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Thai reporter received 2015 AFP Kate Webb Prize
Thai investigative journalist Mutita Chuachang received yesterday evening December 1, 2015 at the FCCT in Bangkok, the 2015 Kate Webb Prize from Agence France-Presse (AFP) for her independent reporting on human rights including Thailand’s draconian use of the royal defamation law.
Mutita is the assistant editor of the non-profit online newspaper Prachatai (http://www.prachatai.com/, http://www.prachatai.com/english/), where she has worked since 2004. Mutita’s painstaking reporting has sought to make a record of all of those accused of breaching the law despite the challenges posed by the opacity of the Thai legal system as well as the wider social taboo that cloaks the subject.
“We are recognising Mutita for her efforts to present a balanced, in-depth coverage of sensitive topics in Thailand, which can be difficult in an extremely dynamic political environment,” said Philippe Massonnet, AFP’s regional director for the Asia-Pacific region.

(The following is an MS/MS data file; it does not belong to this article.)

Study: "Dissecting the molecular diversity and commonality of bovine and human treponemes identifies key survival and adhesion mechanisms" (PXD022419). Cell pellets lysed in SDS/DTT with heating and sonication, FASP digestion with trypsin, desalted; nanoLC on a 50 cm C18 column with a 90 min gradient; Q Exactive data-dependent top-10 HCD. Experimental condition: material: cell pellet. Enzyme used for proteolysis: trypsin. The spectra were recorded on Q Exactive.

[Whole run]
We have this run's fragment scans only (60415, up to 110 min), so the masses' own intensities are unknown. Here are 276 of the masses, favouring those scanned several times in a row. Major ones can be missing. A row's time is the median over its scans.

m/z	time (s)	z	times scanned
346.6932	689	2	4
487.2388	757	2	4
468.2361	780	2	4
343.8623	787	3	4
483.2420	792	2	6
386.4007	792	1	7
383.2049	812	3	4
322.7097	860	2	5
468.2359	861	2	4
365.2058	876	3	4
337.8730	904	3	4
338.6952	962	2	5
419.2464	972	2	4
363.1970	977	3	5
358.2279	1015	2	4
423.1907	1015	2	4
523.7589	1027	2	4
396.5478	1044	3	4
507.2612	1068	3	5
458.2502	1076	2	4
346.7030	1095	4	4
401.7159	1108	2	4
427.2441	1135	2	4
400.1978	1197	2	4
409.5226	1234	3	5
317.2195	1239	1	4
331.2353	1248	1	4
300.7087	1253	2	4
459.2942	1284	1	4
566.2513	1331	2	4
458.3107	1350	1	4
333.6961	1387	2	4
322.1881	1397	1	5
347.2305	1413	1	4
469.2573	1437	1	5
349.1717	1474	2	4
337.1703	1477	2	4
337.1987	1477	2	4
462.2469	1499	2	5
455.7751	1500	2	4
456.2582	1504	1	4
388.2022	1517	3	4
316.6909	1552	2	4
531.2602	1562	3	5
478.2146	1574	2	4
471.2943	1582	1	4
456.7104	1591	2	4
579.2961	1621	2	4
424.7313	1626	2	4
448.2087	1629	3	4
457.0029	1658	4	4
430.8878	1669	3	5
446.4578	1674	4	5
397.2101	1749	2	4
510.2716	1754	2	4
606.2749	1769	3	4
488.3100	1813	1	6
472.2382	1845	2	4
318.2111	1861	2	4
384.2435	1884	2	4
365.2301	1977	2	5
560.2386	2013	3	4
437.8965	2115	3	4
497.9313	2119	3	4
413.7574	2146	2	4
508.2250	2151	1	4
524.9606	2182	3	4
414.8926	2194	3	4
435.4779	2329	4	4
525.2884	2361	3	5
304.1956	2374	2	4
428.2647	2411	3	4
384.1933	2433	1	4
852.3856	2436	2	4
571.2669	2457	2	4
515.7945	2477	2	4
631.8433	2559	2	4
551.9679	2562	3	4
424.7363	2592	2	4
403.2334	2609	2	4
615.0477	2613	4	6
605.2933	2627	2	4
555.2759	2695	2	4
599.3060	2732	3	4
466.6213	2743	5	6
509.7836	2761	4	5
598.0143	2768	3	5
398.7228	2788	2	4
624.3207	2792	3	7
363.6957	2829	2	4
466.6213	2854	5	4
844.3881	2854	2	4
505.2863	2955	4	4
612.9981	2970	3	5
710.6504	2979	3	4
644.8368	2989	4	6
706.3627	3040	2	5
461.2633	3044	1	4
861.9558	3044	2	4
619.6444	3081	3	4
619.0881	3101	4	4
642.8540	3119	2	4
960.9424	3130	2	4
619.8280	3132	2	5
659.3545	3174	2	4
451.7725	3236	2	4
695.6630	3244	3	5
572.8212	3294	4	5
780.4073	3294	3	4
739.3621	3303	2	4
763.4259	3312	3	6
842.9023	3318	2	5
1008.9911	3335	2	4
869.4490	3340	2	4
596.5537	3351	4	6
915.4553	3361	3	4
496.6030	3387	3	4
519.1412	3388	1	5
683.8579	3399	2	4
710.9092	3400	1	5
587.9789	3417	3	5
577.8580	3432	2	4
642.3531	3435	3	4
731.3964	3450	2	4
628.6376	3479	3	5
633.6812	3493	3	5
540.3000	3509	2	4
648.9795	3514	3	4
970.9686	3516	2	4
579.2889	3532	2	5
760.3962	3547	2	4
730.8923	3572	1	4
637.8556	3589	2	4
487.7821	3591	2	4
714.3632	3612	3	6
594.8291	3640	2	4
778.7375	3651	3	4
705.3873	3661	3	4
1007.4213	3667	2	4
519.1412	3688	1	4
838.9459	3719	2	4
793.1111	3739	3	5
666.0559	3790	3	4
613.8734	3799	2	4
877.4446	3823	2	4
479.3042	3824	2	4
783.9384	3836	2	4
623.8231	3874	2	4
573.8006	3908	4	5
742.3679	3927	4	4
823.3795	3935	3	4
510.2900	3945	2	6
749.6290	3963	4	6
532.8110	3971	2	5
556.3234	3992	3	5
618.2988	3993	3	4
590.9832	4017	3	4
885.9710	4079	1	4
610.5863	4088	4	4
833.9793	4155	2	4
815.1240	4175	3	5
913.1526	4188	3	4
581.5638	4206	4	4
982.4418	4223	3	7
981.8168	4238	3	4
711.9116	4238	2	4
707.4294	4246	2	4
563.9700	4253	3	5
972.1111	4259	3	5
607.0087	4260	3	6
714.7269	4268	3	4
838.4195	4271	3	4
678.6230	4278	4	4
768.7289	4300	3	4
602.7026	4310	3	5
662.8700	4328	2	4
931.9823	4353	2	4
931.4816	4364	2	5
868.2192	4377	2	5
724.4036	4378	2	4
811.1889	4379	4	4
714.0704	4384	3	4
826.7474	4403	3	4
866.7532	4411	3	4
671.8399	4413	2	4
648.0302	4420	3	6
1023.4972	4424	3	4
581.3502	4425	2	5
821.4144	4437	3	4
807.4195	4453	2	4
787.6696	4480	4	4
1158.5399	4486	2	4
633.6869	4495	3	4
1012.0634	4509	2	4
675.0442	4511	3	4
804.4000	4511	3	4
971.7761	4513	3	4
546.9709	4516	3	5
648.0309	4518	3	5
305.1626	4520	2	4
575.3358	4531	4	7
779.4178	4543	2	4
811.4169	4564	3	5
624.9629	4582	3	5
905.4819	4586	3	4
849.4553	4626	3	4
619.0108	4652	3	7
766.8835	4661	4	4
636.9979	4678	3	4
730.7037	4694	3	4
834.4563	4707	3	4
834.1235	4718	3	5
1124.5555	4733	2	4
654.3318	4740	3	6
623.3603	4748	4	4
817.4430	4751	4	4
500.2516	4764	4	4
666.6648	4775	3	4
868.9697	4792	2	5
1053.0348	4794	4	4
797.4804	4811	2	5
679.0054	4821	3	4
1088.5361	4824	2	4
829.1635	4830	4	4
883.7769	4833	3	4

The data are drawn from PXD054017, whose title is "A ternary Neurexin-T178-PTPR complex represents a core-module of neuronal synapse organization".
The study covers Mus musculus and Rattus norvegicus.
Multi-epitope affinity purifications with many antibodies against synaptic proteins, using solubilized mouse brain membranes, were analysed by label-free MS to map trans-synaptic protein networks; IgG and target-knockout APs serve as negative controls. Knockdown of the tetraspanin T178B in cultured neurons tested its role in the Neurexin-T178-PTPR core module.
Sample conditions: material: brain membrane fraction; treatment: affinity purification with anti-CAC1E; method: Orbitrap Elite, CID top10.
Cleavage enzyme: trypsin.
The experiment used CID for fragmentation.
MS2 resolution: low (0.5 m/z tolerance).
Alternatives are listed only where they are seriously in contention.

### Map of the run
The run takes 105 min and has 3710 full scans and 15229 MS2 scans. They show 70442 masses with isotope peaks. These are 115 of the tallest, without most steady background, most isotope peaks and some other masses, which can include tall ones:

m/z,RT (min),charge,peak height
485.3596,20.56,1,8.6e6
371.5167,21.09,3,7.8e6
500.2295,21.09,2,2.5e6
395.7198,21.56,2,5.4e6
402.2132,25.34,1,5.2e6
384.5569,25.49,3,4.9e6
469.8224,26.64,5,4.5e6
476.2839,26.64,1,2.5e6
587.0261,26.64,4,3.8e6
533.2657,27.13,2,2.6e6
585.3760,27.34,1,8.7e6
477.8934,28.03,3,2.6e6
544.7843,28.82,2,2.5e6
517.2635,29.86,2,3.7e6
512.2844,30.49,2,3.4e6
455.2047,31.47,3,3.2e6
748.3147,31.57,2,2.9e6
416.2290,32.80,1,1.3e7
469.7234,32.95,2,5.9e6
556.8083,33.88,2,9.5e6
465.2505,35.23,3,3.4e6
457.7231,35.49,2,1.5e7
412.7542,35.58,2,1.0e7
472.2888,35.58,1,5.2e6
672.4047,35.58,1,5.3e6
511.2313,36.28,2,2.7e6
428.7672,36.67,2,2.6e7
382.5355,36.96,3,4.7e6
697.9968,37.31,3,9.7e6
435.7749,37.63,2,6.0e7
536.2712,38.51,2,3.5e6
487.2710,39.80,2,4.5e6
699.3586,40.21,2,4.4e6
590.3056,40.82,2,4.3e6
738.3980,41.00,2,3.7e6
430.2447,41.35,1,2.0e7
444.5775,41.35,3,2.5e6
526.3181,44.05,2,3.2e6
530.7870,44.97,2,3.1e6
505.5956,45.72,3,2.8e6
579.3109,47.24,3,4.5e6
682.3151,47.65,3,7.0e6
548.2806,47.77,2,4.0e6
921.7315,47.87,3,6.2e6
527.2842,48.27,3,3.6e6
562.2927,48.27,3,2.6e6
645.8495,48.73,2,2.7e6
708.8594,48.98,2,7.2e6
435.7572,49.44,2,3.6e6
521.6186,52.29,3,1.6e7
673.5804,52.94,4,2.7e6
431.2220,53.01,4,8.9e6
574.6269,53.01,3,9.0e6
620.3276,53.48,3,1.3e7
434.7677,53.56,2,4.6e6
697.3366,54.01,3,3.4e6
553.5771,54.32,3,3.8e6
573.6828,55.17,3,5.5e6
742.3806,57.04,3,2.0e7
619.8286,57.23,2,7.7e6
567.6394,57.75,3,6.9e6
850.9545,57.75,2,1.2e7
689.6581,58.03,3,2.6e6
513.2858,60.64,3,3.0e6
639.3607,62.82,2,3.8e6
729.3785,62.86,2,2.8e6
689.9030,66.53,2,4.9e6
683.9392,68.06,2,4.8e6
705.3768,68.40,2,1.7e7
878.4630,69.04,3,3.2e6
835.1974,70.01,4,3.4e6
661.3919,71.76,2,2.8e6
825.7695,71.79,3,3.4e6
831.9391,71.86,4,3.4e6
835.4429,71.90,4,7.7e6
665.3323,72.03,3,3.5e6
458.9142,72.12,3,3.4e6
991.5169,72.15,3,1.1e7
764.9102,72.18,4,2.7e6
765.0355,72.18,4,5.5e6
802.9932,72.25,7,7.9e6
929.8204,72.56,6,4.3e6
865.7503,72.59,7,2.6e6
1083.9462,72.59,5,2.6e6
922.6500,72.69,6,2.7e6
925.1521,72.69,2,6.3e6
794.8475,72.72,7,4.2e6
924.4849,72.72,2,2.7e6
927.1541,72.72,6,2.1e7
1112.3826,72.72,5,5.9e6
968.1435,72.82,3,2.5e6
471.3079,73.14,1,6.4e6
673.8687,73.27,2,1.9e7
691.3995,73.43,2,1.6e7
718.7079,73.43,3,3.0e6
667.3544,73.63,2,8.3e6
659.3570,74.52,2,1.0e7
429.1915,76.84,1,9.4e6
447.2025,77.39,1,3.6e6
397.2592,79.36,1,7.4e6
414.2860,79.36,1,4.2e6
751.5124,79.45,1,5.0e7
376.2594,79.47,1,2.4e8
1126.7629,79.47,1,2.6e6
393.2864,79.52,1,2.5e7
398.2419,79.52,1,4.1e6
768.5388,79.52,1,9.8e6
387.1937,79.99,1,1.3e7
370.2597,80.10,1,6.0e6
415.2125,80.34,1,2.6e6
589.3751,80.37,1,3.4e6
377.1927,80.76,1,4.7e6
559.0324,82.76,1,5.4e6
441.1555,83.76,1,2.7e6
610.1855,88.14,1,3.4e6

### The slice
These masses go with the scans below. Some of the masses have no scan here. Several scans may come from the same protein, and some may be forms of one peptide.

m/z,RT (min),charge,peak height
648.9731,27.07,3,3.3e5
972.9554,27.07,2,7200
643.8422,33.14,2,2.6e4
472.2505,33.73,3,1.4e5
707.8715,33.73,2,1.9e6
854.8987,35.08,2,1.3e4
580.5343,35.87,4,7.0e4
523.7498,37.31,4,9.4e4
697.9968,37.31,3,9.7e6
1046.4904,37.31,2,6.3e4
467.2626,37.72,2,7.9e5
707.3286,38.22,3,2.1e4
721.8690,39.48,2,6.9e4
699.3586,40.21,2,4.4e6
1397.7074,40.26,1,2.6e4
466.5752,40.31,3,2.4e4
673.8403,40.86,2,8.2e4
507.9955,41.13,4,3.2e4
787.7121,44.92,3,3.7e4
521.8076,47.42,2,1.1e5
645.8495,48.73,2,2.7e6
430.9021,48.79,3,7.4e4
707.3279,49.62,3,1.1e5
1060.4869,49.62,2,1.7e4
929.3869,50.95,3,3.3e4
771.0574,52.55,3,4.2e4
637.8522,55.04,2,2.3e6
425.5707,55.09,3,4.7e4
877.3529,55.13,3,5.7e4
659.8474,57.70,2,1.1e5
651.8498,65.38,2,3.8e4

The prize, which includes a grant of 3,000 euros ($3,400), recognises Asian journalists for exceptional work in dangerous or difficult conditions.
It is named after New Zealander Kate Webb, one of AFP's finest correspondents, who died in 2007 at the age of 64. Webb earned a reputation as a fearless reporter while covering the Vietnam War and other historic events in Asia during a career spanning four decades, including stints in Thailand and its immediate neighbours.
“I am very moved and honoured to receive the Kate Webb Prize,” 33-year-old Mutita said. “But the prize is not about me, my organisation or even about the team who contributed to these stories. The important thing is that it draws attention to this difficult time for human rights in Thailand. When we wrote these stories we were not thinking about being courageous – we all just felt that it was something we had to do and my organisation Prachatai was incredibly supportive.”
The prize is administered by the AFP Foundation -– a non-profit organisation set up to promote press freedom through training journalists in developing countries -– and the Webb family.
“We are delighted that a Thai reporter has won the prize this year. The Indochina region was special to Kate,” said Webb’s sister Rachel Miller.
Last year’s winner was multimedia journalist Patricia Evangelista from the Philippines. The prize was first awarded in 2008 to Pakistani reporter Mushtaq Yusufzai for his coverage of the dangerous tribal lands bordering Afghanistan.
Other winners were Indian reporter and photographer Dilnaz Boga, Indonesian journalist Stefanus Teguh Edi Pramono, and the Philippine Center for Investigative Journalism.